Re: Google Promoting Android Wear Watch Faces

John Gruber writes (in regard to this link):

"This post epitomises the differences between Google and Apple".

Gruber's overall view btw is that Apple won't open up the watch face and Gruber seems in support of that idea.

While it's certainly a salient and valid point Gruber makes. I feel Apple is missing out on offering something that would contain more of a cultural significance on an individual level. Apple say the watch is their most personal product yet, but don't go far enough in allowing a type of personalisation that distinguishes itself from the next personal device (iPhone).

I would prefer to be able to customise MY lock screen on the iPhone and if I wanted an Apple watch, I'd like to 'own' a design that best represented my tastes rather than the tastes and ideals of a single group of designers who have a minimalist hard on for the San Fransisco font.

Watch this Watch

The Internet is discussing the pricing of these Apple watches and we now have just over a month before we actually find out. Collectively we're wondering and denying how high they could be. People who don't believe these things won't cost much more than $1,000 for the stainless steel and gold editions don't understand the Chinese market (or the basic pricing of material costs).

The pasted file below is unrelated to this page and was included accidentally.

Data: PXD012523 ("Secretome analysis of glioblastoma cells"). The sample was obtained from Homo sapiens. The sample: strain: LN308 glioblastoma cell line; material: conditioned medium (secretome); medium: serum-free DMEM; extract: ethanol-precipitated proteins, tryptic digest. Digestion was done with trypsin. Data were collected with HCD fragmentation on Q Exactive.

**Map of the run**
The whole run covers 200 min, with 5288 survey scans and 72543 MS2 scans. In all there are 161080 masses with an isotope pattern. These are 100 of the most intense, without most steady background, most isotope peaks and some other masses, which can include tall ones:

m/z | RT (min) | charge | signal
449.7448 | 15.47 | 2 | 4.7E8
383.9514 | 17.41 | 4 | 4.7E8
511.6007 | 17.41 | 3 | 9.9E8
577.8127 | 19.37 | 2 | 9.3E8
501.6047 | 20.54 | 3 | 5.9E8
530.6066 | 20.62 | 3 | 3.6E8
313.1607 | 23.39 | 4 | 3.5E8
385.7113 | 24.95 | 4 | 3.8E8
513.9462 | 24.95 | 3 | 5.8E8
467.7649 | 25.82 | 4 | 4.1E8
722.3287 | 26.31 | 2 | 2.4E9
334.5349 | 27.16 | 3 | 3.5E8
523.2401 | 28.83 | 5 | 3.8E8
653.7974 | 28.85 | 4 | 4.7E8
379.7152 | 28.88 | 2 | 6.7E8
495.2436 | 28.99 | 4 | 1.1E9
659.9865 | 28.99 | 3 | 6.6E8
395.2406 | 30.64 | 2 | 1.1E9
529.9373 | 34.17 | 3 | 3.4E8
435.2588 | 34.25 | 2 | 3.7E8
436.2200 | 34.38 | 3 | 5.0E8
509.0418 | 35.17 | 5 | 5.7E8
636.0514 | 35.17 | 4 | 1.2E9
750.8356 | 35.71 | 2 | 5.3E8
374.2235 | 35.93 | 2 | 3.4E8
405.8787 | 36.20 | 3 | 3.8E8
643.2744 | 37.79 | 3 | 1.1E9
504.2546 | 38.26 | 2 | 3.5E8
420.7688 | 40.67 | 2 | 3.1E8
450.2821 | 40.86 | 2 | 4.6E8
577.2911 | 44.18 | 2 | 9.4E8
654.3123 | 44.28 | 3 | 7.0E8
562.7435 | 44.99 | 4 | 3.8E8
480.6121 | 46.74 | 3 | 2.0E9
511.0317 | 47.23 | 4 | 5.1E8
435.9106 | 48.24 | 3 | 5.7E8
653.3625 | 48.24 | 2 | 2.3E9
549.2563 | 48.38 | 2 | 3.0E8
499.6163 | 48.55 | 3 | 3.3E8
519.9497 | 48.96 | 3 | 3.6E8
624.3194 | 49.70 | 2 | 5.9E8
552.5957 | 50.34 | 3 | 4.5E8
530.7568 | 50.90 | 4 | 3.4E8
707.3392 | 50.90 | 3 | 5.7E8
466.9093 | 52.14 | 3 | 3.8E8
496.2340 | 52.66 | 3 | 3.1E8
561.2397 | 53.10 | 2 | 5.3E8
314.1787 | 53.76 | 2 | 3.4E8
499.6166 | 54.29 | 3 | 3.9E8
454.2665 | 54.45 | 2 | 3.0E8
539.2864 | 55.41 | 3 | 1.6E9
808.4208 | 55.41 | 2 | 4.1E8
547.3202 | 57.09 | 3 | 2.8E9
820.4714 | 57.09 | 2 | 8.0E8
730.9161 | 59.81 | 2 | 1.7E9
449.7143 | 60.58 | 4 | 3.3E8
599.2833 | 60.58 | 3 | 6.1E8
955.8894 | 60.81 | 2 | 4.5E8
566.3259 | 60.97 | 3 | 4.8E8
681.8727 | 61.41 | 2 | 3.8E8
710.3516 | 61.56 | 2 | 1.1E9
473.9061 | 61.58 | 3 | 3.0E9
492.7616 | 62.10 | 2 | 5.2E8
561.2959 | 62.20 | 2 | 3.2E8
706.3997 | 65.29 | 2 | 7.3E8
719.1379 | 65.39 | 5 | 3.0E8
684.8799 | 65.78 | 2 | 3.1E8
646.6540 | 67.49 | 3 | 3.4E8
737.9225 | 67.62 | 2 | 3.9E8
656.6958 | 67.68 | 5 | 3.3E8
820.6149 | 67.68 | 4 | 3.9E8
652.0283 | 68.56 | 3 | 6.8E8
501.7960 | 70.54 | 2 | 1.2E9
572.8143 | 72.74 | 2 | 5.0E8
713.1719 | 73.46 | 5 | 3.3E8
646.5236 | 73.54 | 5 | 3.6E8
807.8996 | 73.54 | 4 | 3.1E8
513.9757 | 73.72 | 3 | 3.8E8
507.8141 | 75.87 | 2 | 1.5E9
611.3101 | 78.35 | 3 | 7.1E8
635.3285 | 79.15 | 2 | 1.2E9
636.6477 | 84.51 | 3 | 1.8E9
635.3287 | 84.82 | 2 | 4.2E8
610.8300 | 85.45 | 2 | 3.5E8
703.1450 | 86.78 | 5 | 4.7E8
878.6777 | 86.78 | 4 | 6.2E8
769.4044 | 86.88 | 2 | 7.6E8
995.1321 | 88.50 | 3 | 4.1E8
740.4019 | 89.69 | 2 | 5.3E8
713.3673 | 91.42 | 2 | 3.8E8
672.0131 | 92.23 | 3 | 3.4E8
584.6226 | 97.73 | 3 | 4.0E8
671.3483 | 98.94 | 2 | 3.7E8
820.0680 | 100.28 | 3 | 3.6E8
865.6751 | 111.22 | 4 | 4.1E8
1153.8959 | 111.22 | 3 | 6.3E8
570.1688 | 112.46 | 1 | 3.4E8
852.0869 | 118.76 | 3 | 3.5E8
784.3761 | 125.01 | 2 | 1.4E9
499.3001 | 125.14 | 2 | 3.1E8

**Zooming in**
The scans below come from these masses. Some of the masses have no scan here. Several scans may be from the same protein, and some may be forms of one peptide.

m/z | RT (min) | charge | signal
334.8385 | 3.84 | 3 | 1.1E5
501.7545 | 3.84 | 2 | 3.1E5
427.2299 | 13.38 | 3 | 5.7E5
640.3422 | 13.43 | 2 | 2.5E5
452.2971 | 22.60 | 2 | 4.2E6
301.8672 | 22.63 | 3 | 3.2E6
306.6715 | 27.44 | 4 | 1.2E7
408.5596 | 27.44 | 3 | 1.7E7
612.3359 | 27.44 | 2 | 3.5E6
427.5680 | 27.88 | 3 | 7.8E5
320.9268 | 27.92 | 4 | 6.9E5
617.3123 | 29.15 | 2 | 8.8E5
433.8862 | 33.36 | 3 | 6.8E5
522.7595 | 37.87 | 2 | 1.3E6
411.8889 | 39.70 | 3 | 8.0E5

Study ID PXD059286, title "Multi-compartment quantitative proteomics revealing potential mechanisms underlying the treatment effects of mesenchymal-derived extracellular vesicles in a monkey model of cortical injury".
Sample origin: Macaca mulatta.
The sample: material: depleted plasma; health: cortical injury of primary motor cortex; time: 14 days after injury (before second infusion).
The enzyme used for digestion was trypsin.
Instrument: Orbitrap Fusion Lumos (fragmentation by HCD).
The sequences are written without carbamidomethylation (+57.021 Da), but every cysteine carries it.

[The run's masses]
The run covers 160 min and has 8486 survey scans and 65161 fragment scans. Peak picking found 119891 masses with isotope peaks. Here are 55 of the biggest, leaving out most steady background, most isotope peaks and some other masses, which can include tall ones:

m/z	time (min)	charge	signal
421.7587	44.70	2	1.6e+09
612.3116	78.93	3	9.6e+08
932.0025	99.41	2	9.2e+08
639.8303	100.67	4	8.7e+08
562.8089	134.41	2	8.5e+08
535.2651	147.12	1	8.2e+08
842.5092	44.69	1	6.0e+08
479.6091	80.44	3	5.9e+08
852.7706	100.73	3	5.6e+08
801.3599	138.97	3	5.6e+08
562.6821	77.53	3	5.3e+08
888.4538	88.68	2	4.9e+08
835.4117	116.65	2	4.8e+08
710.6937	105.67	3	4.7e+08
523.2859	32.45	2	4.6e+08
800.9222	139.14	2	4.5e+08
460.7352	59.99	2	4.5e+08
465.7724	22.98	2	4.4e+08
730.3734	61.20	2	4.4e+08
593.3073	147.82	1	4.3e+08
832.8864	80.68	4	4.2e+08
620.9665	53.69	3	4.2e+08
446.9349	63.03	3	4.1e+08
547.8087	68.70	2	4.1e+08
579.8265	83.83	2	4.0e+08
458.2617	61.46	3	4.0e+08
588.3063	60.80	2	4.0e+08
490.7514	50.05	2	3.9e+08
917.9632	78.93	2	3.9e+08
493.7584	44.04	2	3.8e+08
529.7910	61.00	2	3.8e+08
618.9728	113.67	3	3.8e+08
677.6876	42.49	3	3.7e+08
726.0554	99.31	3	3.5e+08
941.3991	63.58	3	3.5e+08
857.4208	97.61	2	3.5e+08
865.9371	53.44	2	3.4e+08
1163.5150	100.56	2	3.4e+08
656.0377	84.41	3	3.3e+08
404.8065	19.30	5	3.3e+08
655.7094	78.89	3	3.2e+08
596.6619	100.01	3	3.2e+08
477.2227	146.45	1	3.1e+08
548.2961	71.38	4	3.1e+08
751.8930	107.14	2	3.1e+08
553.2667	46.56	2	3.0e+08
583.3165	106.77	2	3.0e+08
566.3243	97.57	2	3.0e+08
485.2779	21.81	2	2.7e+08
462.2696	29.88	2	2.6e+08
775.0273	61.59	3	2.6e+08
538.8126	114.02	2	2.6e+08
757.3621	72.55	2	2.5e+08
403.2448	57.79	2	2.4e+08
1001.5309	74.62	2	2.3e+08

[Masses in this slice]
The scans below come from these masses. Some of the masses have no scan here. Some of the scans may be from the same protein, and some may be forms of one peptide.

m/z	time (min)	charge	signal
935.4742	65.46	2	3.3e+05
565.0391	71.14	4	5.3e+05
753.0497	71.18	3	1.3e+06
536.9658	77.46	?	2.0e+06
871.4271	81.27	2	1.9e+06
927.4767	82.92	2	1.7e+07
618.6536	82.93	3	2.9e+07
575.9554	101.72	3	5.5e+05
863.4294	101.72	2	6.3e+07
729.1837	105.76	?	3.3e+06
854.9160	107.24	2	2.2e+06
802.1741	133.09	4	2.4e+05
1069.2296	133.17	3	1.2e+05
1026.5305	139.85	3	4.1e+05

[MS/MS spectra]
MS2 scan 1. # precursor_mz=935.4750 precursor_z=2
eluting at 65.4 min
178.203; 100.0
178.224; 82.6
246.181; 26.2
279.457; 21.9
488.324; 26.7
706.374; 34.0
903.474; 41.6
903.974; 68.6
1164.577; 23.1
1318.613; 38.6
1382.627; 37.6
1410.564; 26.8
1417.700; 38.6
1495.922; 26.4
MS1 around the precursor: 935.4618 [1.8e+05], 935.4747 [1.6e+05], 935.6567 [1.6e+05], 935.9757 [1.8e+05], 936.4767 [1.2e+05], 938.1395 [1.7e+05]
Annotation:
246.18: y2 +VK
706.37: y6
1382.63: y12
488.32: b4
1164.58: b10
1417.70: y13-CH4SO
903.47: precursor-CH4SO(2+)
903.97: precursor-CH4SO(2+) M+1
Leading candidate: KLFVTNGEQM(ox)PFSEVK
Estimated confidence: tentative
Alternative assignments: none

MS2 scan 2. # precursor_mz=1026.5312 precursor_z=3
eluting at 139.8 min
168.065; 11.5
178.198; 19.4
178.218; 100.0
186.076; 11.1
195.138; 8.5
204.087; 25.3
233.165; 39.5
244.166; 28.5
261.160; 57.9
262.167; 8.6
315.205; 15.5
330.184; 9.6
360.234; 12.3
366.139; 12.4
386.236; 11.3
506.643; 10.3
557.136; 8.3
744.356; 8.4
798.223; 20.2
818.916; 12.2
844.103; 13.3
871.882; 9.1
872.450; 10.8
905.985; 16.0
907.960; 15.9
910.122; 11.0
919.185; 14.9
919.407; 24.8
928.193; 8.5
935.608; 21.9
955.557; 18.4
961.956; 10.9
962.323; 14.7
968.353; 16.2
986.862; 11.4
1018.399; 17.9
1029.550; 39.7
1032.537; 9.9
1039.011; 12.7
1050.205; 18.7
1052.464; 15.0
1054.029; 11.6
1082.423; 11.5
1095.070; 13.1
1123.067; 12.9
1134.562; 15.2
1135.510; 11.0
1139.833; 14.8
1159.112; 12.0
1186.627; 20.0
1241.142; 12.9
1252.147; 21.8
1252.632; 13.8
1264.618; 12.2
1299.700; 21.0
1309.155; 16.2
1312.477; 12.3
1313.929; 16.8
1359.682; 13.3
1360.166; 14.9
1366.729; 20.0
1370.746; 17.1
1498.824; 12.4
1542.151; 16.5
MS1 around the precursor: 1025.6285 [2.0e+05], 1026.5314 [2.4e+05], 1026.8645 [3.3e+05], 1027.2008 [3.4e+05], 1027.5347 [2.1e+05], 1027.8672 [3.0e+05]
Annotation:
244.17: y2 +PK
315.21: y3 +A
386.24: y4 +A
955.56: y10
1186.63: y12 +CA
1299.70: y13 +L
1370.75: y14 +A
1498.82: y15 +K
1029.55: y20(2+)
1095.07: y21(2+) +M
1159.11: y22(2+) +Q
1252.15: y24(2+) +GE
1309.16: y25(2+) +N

Living in Hong Kong for me reinforces the idea that Apple is on a winner with $10,000+ watches ($350 as well for that matter). The mainland Chinese know no bounds to obtaining and then wanting to show off the ownership of their luxury goods. This is a huge part of Chinese culture just like big cars are to American culture. Americans love their big cars, the Chinese love showing off how wealthy they are. These cultural trends are that obvious.

Do people realise how many luxury watch shops there are in Hong Kong alone? This watch wasn't meant for you, you as in the western market. I feel like the West is going to be by-standing on this one with a collective 'WTF', and learn something about Eastern Culture in the next Apple earnings report. Who knows, maybe even before that.

JPG Episode 29 - Special

A Reading of 'The Shape of Things to Come'.


In this special episode we have a reading of the recent New Yorker article by Ian Parker. The article is about Apple with the focus on Appleā€™s Sir Jonathan Ive. It's superbly written and I mentioned it earlier last week with quoting some choice sentences. The quality of this article is head over heels more insightful than the Walter Isaacson book from a few years back. This article is the only New Yorker article I've ever finish from first word to last and it gives the reader a huge look behind Apple's motivations towards their products and personal motivations.

The idea to record an audio version was given to me by Mike Hurley of fame. So if people find the 17,000 word article too long to read, now you can listen with the variable speed from whatever your podcast app of choice may be.

  • 11:45 - Chapter 2 - The Studio
  • 34:02 - Chapter 3 - Managing Newness
  • 1:05:00 - Chapter 4 - A Tap On the Wrist


Subscribe in iTunes here.